Despite not receiving payments from distributors, record labels must continue manufacturing and releasing products in order to maintain market visibility and hope everything will eventually even out - which it rarely does. In order to cover their continued manufacturing expenses, record labels start withholding payments to producers and artists. Eventually the distributors go out of business, with all of their inventory being frozen as company assets (even though the distributors generally never paid the record labels yet, meaning the products should still be considered the property of the record labels who paid for manufacturing), and the record labels must then attempt to buy back their own catalog from the distributors' bankruptcy lawyers. Unfortunately, due to a lack of payments from distributors in the preceding months or years, the smaller record labels are usually penniless by this point, and also go bankrupt. "So what?" you ask. To which I add, "Labels are generally money driven fuckers of the worst kind anyway, pushing shit music in the same way book publishers try to pass off 'Best Sellers' as literature. Good riddance. Fight the power, etcetera, etcetera."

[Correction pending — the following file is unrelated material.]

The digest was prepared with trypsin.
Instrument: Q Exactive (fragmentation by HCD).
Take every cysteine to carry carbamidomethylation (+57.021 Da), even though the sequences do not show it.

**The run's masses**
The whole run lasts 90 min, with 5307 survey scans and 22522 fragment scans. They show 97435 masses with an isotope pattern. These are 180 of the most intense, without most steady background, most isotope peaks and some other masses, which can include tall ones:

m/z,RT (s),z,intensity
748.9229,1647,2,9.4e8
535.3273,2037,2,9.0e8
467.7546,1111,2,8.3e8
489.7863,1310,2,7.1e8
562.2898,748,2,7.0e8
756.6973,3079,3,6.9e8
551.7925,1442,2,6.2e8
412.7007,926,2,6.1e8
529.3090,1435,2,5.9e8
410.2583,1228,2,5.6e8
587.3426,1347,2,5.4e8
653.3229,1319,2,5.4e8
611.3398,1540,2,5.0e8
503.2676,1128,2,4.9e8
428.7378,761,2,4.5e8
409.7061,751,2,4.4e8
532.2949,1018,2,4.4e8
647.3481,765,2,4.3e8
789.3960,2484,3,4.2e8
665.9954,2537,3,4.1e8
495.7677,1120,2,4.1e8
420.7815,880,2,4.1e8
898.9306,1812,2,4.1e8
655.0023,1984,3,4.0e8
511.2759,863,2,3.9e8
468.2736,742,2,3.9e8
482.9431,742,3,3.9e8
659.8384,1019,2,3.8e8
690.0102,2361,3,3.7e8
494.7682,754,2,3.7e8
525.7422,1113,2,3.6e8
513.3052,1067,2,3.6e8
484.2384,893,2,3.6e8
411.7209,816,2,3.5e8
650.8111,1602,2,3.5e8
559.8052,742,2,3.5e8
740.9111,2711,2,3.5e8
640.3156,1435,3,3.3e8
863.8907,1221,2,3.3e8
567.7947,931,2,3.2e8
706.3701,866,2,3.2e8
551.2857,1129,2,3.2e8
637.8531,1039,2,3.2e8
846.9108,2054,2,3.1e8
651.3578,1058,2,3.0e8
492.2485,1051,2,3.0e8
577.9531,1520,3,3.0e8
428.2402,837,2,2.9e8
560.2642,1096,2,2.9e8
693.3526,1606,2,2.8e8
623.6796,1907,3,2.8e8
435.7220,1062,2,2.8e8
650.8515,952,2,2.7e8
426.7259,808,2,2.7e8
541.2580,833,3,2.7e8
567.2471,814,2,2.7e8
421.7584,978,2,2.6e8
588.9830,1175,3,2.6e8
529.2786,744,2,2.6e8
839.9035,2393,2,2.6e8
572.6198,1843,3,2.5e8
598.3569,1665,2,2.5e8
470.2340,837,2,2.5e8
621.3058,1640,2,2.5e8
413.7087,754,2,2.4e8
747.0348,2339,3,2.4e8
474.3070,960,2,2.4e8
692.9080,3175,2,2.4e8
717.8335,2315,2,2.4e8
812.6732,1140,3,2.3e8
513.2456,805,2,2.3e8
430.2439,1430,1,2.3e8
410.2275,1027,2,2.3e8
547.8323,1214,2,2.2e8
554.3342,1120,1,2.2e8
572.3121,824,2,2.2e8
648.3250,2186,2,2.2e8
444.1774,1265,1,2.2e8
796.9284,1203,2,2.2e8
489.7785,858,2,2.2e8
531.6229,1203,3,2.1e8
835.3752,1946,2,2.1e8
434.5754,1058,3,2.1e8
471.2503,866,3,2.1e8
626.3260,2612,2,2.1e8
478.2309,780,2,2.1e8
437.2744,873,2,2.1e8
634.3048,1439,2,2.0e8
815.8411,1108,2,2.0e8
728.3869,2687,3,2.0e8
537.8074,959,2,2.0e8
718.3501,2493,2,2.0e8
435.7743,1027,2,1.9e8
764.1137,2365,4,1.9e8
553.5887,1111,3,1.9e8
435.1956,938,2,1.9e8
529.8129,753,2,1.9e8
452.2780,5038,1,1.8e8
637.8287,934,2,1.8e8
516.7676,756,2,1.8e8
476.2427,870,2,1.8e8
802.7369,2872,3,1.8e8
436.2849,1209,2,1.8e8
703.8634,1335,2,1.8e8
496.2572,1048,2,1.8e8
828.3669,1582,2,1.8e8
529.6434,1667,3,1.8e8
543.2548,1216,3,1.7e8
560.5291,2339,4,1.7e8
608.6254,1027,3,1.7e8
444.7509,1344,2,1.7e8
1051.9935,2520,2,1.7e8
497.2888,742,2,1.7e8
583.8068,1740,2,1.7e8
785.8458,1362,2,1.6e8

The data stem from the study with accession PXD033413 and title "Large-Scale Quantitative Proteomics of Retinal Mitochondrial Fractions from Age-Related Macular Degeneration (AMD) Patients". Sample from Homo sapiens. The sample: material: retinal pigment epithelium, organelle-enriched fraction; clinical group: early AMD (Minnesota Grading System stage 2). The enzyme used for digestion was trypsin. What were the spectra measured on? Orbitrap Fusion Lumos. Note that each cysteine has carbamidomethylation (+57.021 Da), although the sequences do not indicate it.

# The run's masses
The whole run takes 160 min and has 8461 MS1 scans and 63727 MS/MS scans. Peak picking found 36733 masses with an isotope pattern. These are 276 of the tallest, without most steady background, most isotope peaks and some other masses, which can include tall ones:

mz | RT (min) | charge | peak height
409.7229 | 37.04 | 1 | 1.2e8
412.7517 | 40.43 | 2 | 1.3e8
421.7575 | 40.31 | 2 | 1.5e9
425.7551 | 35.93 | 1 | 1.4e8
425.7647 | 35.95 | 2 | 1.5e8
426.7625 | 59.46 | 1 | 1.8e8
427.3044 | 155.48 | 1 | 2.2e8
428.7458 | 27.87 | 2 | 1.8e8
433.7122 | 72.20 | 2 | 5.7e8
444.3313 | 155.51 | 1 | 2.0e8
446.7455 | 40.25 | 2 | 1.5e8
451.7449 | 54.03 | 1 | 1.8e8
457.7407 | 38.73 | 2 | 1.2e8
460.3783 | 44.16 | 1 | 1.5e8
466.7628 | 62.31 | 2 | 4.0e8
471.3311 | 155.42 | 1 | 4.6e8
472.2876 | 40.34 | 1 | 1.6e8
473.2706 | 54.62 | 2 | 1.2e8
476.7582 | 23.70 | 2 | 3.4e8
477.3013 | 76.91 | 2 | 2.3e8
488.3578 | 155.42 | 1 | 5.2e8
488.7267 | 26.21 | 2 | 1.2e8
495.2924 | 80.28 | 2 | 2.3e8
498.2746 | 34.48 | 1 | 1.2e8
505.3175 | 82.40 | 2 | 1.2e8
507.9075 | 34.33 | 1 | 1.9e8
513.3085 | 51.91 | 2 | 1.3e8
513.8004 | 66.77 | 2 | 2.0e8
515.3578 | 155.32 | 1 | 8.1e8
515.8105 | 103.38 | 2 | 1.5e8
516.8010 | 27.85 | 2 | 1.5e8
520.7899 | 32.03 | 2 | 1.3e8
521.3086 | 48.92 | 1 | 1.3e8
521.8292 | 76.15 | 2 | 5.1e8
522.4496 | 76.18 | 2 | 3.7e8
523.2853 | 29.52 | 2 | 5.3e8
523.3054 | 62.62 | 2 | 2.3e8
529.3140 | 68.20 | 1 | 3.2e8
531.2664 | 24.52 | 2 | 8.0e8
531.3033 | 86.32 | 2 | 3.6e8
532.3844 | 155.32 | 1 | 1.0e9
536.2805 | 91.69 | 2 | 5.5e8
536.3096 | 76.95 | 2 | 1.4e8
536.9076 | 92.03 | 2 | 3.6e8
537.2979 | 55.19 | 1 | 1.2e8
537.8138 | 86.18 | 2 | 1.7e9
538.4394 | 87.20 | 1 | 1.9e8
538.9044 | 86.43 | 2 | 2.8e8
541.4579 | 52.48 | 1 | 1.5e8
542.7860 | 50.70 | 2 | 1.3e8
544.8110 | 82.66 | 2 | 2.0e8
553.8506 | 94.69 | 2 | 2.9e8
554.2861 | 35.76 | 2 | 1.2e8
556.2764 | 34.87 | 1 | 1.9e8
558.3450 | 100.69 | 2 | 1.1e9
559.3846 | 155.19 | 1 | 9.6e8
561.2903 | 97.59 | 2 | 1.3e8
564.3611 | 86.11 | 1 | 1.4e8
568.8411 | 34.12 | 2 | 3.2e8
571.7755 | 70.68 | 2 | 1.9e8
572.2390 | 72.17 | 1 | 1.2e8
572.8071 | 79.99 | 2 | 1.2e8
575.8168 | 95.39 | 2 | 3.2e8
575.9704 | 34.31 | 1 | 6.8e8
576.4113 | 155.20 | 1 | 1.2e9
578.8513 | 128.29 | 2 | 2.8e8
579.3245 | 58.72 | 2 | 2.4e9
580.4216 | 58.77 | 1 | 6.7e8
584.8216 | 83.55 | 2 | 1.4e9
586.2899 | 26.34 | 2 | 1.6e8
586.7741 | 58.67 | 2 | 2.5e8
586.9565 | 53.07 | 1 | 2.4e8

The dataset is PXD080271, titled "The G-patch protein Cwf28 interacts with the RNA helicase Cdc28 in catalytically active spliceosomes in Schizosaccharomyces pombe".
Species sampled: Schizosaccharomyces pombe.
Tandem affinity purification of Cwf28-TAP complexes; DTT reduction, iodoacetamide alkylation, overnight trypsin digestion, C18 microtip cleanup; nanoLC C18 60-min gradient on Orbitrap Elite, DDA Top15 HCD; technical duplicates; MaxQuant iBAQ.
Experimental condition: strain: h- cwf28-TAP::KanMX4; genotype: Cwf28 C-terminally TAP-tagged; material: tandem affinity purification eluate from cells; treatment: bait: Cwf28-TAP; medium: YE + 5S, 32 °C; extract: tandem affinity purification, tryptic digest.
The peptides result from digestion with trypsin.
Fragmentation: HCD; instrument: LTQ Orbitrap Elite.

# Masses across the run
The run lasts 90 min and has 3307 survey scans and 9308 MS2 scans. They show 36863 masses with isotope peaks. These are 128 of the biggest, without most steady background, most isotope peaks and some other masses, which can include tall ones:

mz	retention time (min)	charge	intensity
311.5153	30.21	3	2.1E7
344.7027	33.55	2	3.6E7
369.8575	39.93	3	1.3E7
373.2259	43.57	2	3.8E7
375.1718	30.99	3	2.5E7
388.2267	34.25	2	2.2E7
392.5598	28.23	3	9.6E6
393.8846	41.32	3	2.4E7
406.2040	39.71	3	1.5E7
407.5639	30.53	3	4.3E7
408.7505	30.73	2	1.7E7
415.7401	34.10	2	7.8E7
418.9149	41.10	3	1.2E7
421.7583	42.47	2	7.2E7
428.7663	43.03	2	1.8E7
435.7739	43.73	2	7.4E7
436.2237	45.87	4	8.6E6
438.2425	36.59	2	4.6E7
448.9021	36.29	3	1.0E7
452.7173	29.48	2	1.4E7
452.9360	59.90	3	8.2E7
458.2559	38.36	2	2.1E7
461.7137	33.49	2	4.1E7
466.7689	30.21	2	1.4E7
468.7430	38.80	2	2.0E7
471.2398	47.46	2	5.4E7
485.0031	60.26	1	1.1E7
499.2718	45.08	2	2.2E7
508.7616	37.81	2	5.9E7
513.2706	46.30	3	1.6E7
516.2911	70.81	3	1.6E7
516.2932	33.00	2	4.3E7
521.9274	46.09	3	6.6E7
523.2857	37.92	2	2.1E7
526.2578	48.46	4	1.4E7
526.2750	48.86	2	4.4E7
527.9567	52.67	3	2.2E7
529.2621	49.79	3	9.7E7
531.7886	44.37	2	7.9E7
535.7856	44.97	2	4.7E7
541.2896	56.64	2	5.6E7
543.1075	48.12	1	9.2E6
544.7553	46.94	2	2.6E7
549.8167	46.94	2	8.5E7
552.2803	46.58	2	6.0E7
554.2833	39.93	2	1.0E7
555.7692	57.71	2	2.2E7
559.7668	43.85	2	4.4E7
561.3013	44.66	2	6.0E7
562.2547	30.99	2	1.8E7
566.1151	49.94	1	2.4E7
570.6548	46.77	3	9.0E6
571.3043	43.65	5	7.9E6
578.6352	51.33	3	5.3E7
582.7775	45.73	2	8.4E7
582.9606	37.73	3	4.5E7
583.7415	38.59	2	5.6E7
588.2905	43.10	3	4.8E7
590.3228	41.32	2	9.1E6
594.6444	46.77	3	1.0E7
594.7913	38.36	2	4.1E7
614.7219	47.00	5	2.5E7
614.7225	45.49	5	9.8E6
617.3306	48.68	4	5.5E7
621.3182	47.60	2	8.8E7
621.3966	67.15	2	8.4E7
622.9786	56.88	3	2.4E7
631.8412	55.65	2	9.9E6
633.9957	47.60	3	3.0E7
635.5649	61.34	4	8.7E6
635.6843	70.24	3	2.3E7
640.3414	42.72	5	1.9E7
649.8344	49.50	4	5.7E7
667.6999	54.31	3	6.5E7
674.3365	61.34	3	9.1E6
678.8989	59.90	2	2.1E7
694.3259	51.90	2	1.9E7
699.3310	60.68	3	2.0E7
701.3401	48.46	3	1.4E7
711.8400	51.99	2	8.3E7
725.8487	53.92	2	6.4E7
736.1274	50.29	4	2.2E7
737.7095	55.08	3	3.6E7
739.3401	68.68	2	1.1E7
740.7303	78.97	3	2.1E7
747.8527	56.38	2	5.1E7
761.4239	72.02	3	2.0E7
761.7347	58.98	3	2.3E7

Ultimately, these financial troubles trickle down to producers like myself. Our CDs from bankrupt distributor inventories eventually enter the sales market through discount dumping, and we stand no chance to collect sales royalties. Again, "So what?" you ask. To which I add - "Producers and artists are..." - well, you get the point.